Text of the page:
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Exercises

  1. Visit our Web site (go to http://www.mcp.com/product_support. Enter this book's ISBN—0672317230—in the text field and click Search.) and download the photo used in this chapter. It's called Fenceposts. Open it and save it in different formats. See how the format affects the file size.

  2. Macintosh users, here's one just for you. You can replace that silly "Welcome to Macintosh" message that pops up when you start your computer with a more interesting picture and/or message. Macintoshes use a type of file called a PICT resource to create "splash screens" that you see when you start the Macintosh or when you start an application. Because Photoshop can save in the PICT resource format, you can make any Photoshop picture into a Startup Screen. Follow these steps:

    Note

    If you plan to go back to your original splash screen after you've completed this exercise, open your System folder and remove the existing StartupScreen. File it somewhere else, or change its name to something different and leave it in the folder if you prefer.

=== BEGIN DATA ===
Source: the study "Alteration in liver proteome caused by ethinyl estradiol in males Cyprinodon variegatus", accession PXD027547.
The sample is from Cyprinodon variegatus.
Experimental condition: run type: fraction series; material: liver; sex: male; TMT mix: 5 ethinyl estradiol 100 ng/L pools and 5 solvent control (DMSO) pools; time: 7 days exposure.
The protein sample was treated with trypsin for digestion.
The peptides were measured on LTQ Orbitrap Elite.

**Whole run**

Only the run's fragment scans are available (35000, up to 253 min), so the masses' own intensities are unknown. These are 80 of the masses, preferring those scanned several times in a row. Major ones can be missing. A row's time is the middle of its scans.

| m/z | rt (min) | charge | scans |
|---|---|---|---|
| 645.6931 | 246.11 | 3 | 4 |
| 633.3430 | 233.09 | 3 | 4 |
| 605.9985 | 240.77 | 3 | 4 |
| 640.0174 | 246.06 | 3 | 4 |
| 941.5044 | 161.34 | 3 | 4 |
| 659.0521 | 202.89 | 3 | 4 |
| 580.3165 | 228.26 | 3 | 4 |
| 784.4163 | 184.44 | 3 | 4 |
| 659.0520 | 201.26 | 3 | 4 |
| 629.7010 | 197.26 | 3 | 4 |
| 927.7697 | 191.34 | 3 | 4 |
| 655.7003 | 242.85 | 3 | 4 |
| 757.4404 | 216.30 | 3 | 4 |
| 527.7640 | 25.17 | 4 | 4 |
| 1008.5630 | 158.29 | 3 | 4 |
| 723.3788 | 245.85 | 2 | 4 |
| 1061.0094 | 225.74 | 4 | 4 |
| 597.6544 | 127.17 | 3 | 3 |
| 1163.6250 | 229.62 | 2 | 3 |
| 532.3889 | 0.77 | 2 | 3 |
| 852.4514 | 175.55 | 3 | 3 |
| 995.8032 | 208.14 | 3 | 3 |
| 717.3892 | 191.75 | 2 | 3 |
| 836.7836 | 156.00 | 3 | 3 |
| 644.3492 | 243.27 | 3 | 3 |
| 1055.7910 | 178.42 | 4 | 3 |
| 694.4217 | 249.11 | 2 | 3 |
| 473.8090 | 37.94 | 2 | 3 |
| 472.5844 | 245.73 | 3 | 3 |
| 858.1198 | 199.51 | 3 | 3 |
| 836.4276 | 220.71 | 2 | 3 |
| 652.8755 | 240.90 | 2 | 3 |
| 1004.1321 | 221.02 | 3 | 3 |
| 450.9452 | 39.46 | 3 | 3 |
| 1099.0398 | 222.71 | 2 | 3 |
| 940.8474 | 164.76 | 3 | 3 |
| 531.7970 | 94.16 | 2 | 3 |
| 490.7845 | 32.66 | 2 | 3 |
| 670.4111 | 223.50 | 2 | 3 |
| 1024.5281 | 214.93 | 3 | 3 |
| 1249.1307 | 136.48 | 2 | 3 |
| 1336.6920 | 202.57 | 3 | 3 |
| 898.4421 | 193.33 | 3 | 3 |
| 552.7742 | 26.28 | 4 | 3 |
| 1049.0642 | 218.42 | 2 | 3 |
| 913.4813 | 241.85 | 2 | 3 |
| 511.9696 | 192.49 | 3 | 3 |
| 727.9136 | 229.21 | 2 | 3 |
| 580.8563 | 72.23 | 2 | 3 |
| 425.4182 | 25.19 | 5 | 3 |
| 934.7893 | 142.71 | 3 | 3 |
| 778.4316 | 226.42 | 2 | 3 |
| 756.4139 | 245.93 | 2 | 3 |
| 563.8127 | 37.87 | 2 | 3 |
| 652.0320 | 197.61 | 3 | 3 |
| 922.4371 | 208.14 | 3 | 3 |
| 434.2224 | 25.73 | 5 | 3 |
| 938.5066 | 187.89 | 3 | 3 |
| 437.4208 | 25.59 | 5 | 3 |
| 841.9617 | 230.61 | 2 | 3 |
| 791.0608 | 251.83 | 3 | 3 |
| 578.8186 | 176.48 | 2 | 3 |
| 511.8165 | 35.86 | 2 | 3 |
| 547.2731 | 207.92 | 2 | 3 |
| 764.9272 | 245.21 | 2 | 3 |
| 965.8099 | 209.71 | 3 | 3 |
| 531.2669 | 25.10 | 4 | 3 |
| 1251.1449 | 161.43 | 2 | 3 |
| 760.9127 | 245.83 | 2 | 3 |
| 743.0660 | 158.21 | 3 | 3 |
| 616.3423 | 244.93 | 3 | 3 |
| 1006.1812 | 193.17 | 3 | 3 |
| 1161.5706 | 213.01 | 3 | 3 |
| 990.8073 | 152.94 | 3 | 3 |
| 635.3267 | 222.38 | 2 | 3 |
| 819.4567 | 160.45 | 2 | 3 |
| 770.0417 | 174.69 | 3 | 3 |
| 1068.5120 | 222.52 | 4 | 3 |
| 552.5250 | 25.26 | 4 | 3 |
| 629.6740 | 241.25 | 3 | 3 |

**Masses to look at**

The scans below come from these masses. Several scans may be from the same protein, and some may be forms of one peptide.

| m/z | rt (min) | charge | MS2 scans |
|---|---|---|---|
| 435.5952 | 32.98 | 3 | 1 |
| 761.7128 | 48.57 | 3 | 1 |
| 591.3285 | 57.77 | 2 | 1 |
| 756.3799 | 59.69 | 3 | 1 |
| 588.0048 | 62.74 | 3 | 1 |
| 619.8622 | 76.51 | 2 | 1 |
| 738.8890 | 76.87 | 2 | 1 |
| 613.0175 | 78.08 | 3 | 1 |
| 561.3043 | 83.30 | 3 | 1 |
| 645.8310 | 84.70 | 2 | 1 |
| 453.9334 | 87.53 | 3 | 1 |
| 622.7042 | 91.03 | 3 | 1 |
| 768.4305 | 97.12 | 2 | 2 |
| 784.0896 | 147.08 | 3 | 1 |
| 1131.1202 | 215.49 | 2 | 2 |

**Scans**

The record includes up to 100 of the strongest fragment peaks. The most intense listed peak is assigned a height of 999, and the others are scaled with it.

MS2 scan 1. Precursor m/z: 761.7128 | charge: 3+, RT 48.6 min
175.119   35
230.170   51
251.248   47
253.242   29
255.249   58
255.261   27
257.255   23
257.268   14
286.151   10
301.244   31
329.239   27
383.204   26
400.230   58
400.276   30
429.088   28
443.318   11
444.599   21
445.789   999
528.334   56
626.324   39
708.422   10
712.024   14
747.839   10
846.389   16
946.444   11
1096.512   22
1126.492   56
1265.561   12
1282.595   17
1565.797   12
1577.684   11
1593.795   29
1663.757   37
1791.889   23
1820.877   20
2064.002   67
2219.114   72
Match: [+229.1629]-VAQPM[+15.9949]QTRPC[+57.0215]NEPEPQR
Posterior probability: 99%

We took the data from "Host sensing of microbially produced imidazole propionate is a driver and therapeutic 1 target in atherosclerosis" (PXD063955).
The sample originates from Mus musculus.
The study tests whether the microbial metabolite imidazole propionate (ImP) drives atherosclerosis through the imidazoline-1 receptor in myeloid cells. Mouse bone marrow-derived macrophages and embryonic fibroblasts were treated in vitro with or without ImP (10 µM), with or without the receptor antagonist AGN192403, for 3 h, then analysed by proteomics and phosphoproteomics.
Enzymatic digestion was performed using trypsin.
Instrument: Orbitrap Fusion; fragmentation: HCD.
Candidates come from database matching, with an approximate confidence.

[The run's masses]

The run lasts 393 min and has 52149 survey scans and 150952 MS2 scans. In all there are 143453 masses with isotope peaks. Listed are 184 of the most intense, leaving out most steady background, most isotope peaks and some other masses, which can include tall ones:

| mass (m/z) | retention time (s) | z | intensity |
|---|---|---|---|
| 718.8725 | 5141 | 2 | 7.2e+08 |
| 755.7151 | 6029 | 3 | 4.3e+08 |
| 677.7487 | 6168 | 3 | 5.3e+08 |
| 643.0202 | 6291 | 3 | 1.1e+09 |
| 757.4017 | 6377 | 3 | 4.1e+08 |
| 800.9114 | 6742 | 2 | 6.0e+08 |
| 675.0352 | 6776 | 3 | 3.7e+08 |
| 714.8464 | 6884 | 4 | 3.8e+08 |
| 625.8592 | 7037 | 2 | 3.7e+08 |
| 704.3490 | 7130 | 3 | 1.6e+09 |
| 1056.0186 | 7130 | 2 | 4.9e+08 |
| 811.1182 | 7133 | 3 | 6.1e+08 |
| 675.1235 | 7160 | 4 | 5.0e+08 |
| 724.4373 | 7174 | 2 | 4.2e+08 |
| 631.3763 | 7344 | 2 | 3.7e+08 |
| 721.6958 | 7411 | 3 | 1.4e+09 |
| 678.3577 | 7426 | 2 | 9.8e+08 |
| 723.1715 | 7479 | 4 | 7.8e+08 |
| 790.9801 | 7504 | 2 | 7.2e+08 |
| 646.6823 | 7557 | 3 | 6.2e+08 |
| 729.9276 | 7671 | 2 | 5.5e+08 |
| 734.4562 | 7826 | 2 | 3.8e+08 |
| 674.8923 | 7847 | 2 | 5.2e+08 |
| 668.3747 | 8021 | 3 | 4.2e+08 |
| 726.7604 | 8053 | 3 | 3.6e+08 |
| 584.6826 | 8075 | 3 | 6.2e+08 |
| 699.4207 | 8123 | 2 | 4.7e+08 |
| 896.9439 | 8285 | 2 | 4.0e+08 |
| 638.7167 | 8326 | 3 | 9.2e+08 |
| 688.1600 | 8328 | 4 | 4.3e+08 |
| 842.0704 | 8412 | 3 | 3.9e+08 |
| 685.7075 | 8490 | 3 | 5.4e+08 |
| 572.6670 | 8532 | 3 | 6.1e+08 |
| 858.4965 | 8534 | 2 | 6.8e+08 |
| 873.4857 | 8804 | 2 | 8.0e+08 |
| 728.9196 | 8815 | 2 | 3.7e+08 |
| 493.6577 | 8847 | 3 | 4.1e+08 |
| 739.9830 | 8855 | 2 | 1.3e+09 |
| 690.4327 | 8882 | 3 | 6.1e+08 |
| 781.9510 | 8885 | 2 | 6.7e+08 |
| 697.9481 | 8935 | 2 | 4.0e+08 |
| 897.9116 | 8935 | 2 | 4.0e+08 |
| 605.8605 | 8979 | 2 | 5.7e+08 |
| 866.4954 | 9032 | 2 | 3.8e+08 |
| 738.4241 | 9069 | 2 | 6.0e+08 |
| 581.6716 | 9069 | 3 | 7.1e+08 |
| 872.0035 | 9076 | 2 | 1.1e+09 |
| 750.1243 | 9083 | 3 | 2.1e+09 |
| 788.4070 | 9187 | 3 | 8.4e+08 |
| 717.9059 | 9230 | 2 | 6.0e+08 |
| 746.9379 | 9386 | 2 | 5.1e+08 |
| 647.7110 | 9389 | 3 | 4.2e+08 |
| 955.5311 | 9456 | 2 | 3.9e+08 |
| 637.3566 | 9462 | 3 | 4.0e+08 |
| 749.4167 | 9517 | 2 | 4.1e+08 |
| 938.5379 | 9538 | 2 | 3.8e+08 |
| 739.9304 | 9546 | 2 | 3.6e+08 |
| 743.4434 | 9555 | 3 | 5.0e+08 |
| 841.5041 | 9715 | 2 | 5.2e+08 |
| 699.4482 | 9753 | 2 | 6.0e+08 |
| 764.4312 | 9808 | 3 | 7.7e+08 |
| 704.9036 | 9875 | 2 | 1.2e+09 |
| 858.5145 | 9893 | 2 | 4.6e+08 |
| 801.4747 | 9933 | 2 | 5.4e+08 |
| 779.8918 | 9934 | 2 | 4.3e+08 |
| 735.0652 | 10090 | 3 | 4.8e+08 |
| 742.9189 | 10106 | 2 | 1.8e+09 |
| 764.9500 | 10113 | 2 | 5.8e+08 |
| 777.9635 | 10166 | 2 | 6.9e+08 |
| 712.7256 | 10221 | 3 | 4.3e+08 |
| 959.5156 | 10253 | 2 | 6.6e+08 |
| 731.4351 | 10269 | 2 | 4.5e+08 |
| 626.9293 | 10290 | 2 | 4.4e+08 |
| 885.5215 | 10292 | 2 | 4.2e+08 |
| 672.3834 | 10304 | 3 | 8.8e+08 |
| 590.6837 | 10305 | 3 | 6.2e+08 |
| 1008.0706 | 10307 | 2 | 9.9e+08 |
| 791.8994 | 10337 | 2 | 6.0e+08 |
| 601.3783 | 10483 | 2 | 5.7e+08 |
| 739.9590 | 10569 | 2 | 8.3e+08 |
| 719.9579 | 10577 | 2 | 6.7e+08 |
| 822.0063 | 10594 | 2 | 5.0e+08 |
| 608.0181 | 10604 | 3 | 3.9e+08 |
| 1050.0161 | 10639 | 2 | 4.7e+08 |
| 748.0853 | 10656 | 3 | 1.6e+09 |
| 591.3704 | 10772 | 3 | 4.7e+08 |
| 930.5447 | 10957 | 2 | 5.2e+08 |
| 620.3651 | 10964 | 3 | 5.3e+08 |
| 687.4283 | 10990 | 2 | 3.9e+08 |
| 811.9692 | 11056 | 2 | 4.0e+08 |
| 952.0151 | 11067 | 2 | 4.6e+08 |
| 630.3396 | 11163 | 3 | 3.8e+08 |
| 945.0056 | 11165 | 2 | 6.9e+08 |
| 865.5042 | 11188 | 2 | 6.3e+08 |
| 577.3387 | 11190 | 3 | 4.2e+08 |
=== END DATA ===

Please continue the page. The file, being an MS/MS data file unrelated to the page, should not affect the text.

1. Start with any image you like. (If it's not as big as your screen, that's okay. It appears with a gray border.)

    2. Open the File, Save As dialog box.

    3. Choose PICT Resource from the format pop-up menu and click Save.

    4. The PICT Resource dialog box opens.

    5. Name the file StartupScreen. (You must type it exactly that way with both Ss capitalized and no space between the words.)

    6. Choose None from Compression options. Choose a bit depth: 16 bits if your monitor displays thousands of colors, 32 bits if it is a high-resolution monitor and displays millions of colors.

    7. Click OK to save the file.

    8. Drag the file to your System folder and restart. The picture appears when you start the computer. (If you want to revert back to the Welcome to Macintosh screen, remove your new screen from the system folder, rename the old one, and replace it in the system folder.)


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